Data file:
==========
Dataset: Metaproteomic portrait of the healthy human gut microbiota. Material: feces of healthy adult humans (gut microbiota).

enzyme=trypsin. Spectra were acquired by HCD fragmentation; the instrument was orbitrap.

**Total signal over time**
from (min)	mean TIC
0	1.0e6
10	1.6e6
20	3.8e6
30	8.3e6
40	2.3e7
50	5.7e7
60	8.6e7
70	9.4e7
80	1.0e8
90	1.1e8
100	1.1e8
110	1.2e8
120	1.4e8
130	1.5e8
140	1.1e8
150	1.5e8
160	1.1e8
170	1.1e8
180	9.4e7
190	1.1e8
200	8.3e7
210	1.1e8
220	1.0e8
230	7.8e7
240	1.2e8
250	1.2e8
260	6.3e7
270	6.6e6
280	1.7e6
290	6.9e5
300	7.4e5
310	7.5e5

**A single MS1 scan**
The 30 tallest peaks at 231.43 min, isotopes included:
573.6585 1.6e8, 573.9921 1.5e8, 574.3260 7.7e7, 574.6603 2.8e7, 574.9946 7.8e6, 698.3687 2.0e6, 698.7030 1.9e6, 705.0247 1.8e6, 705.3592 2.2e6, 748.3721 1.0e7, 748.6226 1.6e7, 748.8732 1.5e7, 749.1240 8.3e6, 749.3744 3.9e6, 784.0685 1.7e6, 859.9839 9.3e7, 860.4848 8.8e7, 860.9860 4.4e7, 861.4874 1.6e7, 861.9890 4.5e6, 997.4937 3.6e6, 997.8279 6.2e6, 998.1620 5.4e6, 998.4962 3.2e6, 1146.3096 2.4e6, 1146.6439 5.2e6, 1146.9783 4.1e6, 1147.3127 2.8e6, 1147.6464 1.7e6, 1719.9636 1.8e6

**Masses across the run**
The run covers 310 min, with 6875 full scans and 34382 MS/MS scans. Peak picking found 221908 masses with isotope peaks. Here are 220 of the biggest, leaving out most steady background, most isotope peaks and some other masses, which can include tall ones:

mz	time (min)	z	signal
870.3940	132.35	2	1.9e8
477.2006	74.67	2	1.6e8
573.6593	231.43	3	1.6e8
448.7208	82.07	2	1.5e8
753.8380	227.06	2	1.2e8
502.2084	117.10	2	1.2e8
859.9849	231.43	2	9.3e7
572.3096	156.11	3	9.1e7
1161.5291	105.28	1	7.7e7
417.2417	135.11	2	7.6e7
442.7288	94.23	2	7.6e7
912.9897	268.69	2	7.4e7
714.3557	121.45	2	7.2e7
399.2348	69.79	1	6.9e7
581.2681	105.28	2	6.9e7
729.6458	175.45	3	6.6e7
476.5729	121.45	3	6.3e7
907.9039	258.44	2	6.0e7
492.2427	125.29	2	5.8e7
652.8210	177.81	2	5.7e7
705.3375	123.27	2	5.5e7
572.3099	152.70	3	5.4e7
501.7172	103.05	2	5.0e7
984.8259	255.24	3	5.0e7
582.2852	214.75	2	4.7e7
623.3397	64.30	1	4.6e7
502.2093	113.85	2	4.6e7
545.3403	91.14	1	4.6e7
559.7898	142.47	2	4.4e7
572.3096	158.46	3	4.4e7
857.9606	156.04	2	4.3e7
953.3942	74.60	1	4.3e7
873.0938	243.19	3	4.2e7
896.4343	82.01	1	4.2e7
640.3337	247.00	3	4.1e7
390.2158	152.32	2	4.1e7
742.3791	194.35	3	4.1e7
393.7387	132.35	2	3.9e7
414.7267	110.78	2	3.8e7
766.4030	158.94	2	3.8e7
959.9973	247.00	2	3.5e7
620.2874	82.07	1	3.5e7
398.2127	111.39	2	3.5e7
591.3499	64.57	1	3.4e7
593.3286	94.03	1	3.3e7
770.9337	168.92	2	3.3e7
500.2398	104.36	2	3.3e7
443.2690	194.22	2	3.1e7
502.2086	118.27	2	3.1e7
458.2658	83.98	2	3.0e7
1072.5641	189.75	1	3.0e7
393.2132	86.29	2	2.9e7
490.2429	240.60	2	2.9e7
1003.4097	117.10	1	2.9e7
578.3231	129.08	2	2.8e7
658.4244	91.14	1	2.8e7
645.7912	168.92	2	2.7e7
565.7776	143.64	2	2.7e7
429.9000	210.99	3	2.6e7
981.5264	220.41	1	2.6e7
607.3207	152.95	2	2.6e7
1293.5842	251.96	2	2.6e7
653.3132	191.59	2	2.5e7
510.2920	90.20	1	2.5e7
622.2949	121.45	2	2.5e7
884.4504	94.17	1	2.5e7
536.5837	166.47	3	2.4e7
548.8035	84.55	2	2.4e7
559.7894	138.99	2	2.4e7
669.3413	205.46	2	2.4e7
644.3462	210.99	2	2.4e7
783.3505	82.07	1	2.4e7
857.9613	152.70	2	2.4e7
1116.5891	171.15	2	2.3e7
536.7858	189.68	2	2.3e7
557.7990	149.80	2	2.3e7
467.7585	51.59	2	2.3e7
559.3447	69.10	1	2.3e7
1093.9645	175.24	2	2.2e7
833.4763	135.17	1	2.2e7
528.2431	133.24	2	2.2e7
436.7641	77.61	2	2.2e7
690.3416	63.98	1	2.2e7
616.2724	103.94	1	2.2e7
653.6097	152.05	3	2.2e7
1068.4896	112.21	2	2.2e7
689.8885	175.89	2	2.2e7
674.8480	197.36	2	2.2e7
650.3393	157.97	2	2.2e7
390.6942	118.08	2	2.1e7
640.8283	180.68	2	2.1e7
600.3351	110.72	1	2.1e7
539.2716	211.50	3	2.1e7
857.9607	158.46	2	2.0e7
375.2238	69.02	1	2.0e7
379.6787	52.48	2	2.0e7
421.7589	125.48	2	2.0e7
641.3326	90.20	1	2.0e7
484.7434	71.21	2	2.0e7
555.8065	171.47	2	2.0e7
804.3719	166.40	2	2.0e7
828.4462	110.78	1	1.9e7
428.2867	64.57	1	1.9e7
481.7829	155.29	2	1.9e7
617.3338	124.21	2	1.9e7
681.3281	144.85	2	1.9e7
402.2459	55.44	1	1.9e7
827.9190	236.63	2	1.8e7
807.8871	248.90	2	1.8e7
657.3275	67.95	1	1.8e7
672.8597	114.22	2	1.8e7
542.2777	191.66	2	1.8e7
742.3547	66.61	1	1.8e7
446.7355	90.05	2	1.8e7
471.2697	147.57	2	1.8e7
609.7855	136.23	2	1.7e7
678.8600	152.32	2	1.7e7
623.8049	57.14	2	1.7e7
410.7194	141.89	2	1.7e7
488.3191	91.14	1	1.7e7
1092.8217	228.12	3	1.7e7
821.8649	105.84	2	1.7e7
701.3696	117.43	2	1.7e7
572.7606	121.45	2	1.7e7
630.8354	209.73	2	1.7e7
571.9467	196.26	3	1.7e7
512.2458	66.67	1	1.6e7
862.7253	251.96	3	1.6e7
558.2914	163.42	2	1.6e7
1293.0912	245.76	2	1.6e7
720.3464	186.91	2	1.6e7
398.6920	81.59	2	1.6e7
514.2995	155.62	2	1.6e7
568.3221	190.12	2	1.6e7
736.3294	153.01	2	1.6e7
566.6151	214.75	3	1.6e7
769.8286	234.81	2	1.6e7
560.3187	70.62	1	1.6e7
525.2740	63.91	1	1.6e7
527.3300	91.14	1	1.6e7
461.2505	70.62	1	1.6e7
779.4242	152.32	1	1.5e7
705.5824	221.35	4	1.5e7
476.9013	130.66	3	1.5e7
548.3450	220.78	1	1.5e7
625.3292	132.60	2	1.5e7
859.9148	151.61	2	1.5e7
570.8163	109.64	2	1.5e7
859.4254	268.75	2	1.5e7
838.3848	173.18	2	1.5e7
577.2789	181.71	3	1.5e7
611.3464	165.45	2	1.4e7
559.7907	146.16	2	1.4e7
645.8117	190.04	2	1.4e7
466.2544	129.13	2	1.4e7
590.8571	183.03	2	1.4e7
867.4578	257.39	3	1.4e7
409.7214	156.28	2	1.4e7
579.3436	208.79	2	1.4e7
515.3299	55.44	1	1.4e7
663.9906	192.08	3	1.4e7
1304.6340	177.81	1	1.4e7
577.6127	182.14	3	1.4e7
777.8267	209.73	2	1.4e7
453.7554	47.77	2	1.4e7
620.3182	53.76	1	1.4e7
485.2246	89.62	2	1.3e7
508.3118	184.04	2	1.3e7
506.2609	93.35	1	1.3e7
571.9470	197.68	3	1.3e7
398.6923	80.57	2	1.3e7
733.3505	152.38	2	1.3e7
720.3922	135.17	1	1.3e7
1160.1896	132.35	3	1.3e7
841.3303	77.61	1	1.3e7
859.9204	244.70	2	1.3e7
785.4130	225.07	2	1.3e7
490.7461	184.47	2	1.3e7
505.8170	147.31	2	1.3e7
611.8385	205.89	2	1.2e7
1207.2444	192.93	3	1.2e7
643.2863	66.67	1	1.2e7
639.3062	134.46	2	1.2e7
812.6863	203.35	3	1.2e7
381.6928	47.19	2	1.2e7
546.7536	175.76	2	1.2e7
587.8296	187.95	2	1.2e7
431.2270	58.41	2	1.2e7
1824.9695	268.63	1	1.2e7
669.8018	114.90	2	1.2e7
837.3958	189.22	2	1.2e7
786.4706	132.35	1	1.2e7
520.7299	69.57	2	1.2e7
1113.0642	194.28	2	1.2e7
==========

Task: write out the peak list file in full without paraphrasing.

Dataset: Metaproteomic portrait of the healthy human gut microbiota. Material: feces of healthy adult humans (gut microbiota).

enzyme=trypsin. Spectra were acquired by HCD fragmentation; the instrument was orbitrap.

**Total signal over time**
from (min)	mean TIC
0	1.0e6
10	1.6e6
20	3.8e6
30	8.3e6
40	2.3e7
50	5.7e7
60	8.6e7
70	9.4e7
80	1.0e8
90	1.1e8
100	1.1e8
110	1.2e8
120	1.4e8
130	1.5e8
140	1.1e8
150	1.5e8
160	1.1e8
170	1.1e8
180	9.4e7
190	1.1e8
200	8.3e7
210	1.1e8
220	1.0e8
230	7.8e7
240	1.2e8
250	1.2e8
260	6.3e7
270	6.6e6
280	1.7e6
290	6.9e5
300	7.4e5
310	7.5e5

**A single MS1 scan**
The 30 tallest peaks at 231.43 min, isotopes included:
573.6585 1.6e8, 573.9921 1.5e8, 574.3260 7.7e7, 574.6603 2.8e7, 574.9946 7.8e6, 698.3687 2.0e6, 698.7030 1.9e6, 705.0247 1.8e6, 705.3592 2.2e6, 748.3721 1.0e7, 748.6226 1.6e7, 748.8732 1.5e7, 749.1240 8.3e6, 749.3744 3.9e6, 784.0685 1.7e6, 859.9839 9.3e7, 860.4848 8.8e7, 860.9860 4.4e7, 861.4874 1.6e7, 861.9890 4.5e6, 997.4937 3.6e6, 997.8279 6.2e6, 998.1620 5.4e6, 998.4962 3.2e6, 1146.3096 2.4e6, 1146.6439 5.2e6, 1146.9783 4.1e6, 1147.3127 2.8e6, 1147.6464 1.7e6, 1719.9636 1.8e6

**Masses across the run**
The run covers 310 min, with 6875 full scans and 34382 MS/MS scans. Peak picking found 221908 masses with isotope peaks. Here are 220 of the biggest, leaving out most steady background, most isotope peaks and some other masses, which can include tall ones:

mz	time (min)	z	signal
870.3940	132.35	2	1.9e8
477.2006	74.67	2	1.6e8
573.6593	231.43	3	1.6e8
448.7208	82.07	2	1.5e8
753.8380	227.06	2	1.2e8
502.2084	117.10	2	1.2e8
859.9849	231.43	2	9.3e7
572.3096	156.11	3	9.1e7
1161.5291	105.28	1	7.7e7
417.2417	135.11	2	7.6e7
442.7288	94.23	2	7.6e7
912.9897	268.69	2	7.4e7
714.3557	121.45	2	7.2e7
399.2348	69.79	1	6.9e7
581.2681	105.28	2	6.9e7
729.6458	175.45	3	6.6e7
476.5729	121.45	3	6.3e7
907.9039	258.44	2	6.0e7
492.2427	125.29	2	5.8e7
652.8210	177.81	2	5.7e7
705.3375	123.27	2	5.5e7
572.3099	152.70	3	5.4e7
501.7172	103.05	2	5.0e7
984.8259	255.24	3	5.0e7
582.2852	214.75	2	4.7e7
623.3397	64.30	1	4.6e7
502.2093	113.85	2	4.6e7
545.3403	91.14	1	4.6e7
559.7898	142.47	2	4.4e7
572.3096	158.46	3	4.4e7
857.9606	156.04	2	4.3e7
953.3942	74.60	1	4.3e7
873.0938	243.19	3	4.2e7
896.4343	82.01	1	4.2e7
640.3337	247.00	3	4.1e7
390.2158	152.32	2	4.1e7
742.3791	194.35	3	4.1e7
393.7387	132.35	2	3.9e7
414.7267	110.78	2	3.8e7
766.4030	158.94	2	3.8e7
959.9973	247.00	2	3.5e7
620.2874	82.07	1	3.5e7
398.2127	111.39	2	3.5e7
591.3499	64.57	1	3.4e7
593.3286	94.03	1	3.3e7
770.9337	168.92	2	3.3e7
500.2398	104.36	2	3.3e7
443.2690	194.22	2	3.1e7
502.2086	118.27	2	3.1e7
458.2658	83.98	2	3.0e7
1072.5641	189.75	1	3.0e7
393.2132	86.29	2	2.9e7
490.2429	240.60	2	2.9e7
1003.4097	117.10	1	2.9e7
578.3231	129.08	2	2.8e7
658.4244	91.14	1	2.8e7
645.7912	168.92	2	2.7e7
565.7776	143.64	2	2.7e7
429.9000	210.99	3	2.6e7
981.5264	220.41	1	2.6e7
607.3207	152.95	2	2.6e7
1293.5842	251.96	2	2.6e7
653.3132	191.59	2	2.5e7
510.2920	90.20	1	2.5e7
622.2949	121.45	2	2.5e7
884.4504	94.17	1	2.5e7
536.5837	166.47	3	2.4e7
548.8035	84.55	2	2.4e7
559.7894	138.99	2	2.4e7
669.3413	205.46	2	2.4e7
644.3462	210.99	2	2.4e7
783.3505	82.07	1	2.4e7
857.9613	152.70	2	2.4e7
1116.5891	171.15	2	2.3e7
536.7858	189.68	2	2.3e7
557.7990	149.80	2	2.3e7
467.7585	51.59	2	2.3e7
559.3447	69.10	1	2.3e7
1093.9645	175.24	2	2.2e7
833.4763	135.17	1	2.2e7
528.2431	133.24	2	2.2e7
436.7641	77.61	2	2.2e7
690.3416	63.98	1	2.2e7
616.2724	103.94	1	2.2e7
653.6097	152.05	3	2.2e7
1068.4896	112.21	2	2.2e7
689.8885	175.89	2	2.2e7
674.8480	197.36	2	2.2e7
650.3393	157.97	2	2.2e7
390.6942	118.08	2	2.1e7
640.8283	180.68	2	2.1e7
600.3351	110.72	1	2.1e7
539.2716	211.50	3	2.1e7
857.9607	158.46	2	2.0e7
375.2238	69.02	1	2.0e7
379.6787	52.48	2	2.0e7
421.7589	125.48	2	2.0e7
641.3326	90.20	1	2.0e7
484.7434	71.21	2	2.0e7
555.8065	171.47	2	2.0e7
804.3719	166.40	2	2.0e7
828.4462	110.78	1	1.9e7
428.2867	64.57	1	1.9e7
481.7829	155.29	2	1.9e7
617.3338	124.21	2	1.9e7
681.3281	144.85	2	1.9e7
402.2459	55.44	1	1.9e7
827.9190	236.63	2	1.8e7
807.8871	248.90	2	1.8e7
657.3275	67.95	1	1.8e7
672.8597	114.22	2	1.8e7
542.2777	191.66	2	1.8e7
742.3547	66.61	1	1.8e7
446.7355	90.05	2	1.8e7
471.2697	147.57	2	1.8e7
609.7855	136.23	2	1.7e7
678.8600	152.32	2	1.7e7
623.8049	57.14	2	1.7e7
410.7194	141.89	2	1.7e7
488.3191	91.14	1	1.7e7
1092.8217	228.12	3	1.7e7
821.8649	105.84	2	1.7e7
701.3696	117.43	2	1.7e7
572.7606	121.45	2	1.7e7
630.8354	209.73	2	1.7e7
571.9467	196.26	3	1.7e7
512.2458	66.67	1	1.6e7
862.7253	251.96	3	1.6e7
558.2914	163.42	2	1.6e7
1293.0912	245.76	2	1.6e7
720.3464	186.91	2	1.6e7
398.6920	81.59	2	1.6e7
514.2995	155.62	2	1.6e7
568.3221	190.12	2	1.6e7
736.3294	153.01	2	1.6e7
566.6151	214.75	3	1.6e7
769.8286	234.81	2	1.6e7
560.3187	70.62	1	1.6e7
525.2740	63.91	1	1.6e7
527.3300	91.14	1	1.6e7
461.2505	70.62	1	1.6e7
779.4242	152.32	1	1.5e7
705.5824	221.35	4	1.5e7
476.9013	130.66	3	1.5e7
548.3450	220.78	1	1.5e7
625.3292	132.60	2	1.5e7
859.9148	151.61	2	1.5e7
570.8163	109.64	2	1.5e7
859.4254	268.75	2	1.5e7
838.3848	173.18	2	1.5e7
577.2789	181.71	3	1.5e7
611.3464	165.45	2	1.4e7
559.7907	146.16	2	1.4e7
645.8117	190.04	2	1.4e7
466.2544	129.13	2	1.4e7
590.8571	183.03	2	1.4e7
867.4578	257.39	3	1.4e7
409.7214	156.28	2	1.4e7
579.3436	208.79	2	1.4e7
515.3299	55.44	1	1.4e7
663.9906	192.08	3	1.4e7
1304.6340	177.81	1	1.4e7
577.6127	182.14	3	1.4e7
777.8267	209.73	2	1.4e7
453.7554	47.77	2	1.4e7
620.3182	53.76	1	1.4e7
485.2246	89.62	2	1.3e7
508.3118	184.04	2	1.3e7
506.2609	93.35	1	1.3e7
571.9470	197.68	3	1.3e7
398.6923	80.57	2	1.3e7
733.3505	152.38	2	1.3e7
720.3922	135.17	1	1.3e7
1160.1896	132.35	3	1.3e7
841.3303	77.61	1	1.3e7
859.9204	244.70	2	1.3e7
785.4130	225.07	2	1.3e7
490.7461	184.47	2	1.3e7
505.8170	147.31	2	1.3e7
611.8385	205.89	2	1.2e7
1207.2444	192.93	3	1.2e7
643.2863	66.67	1	1.2e7
639.3062	134.46	2	1.2e7
812.6863	203.35	3	1.2e7
381.6928	47.19	2	1.2e7
546.7536	175.76	2	1.2e7
587.8296	187.95	2	1.2e7
431.2270	58.41	2	1.2e7
1824.9695	268.63	1	1.2e7
669.8018	114.90	2	1.2e7
837.3958	189.22	2	1.2e7
786.4706	132.35	1	1.2e7
520.7299	69.57	2	1.2e7
1113.0642	194.28	2	1.2e7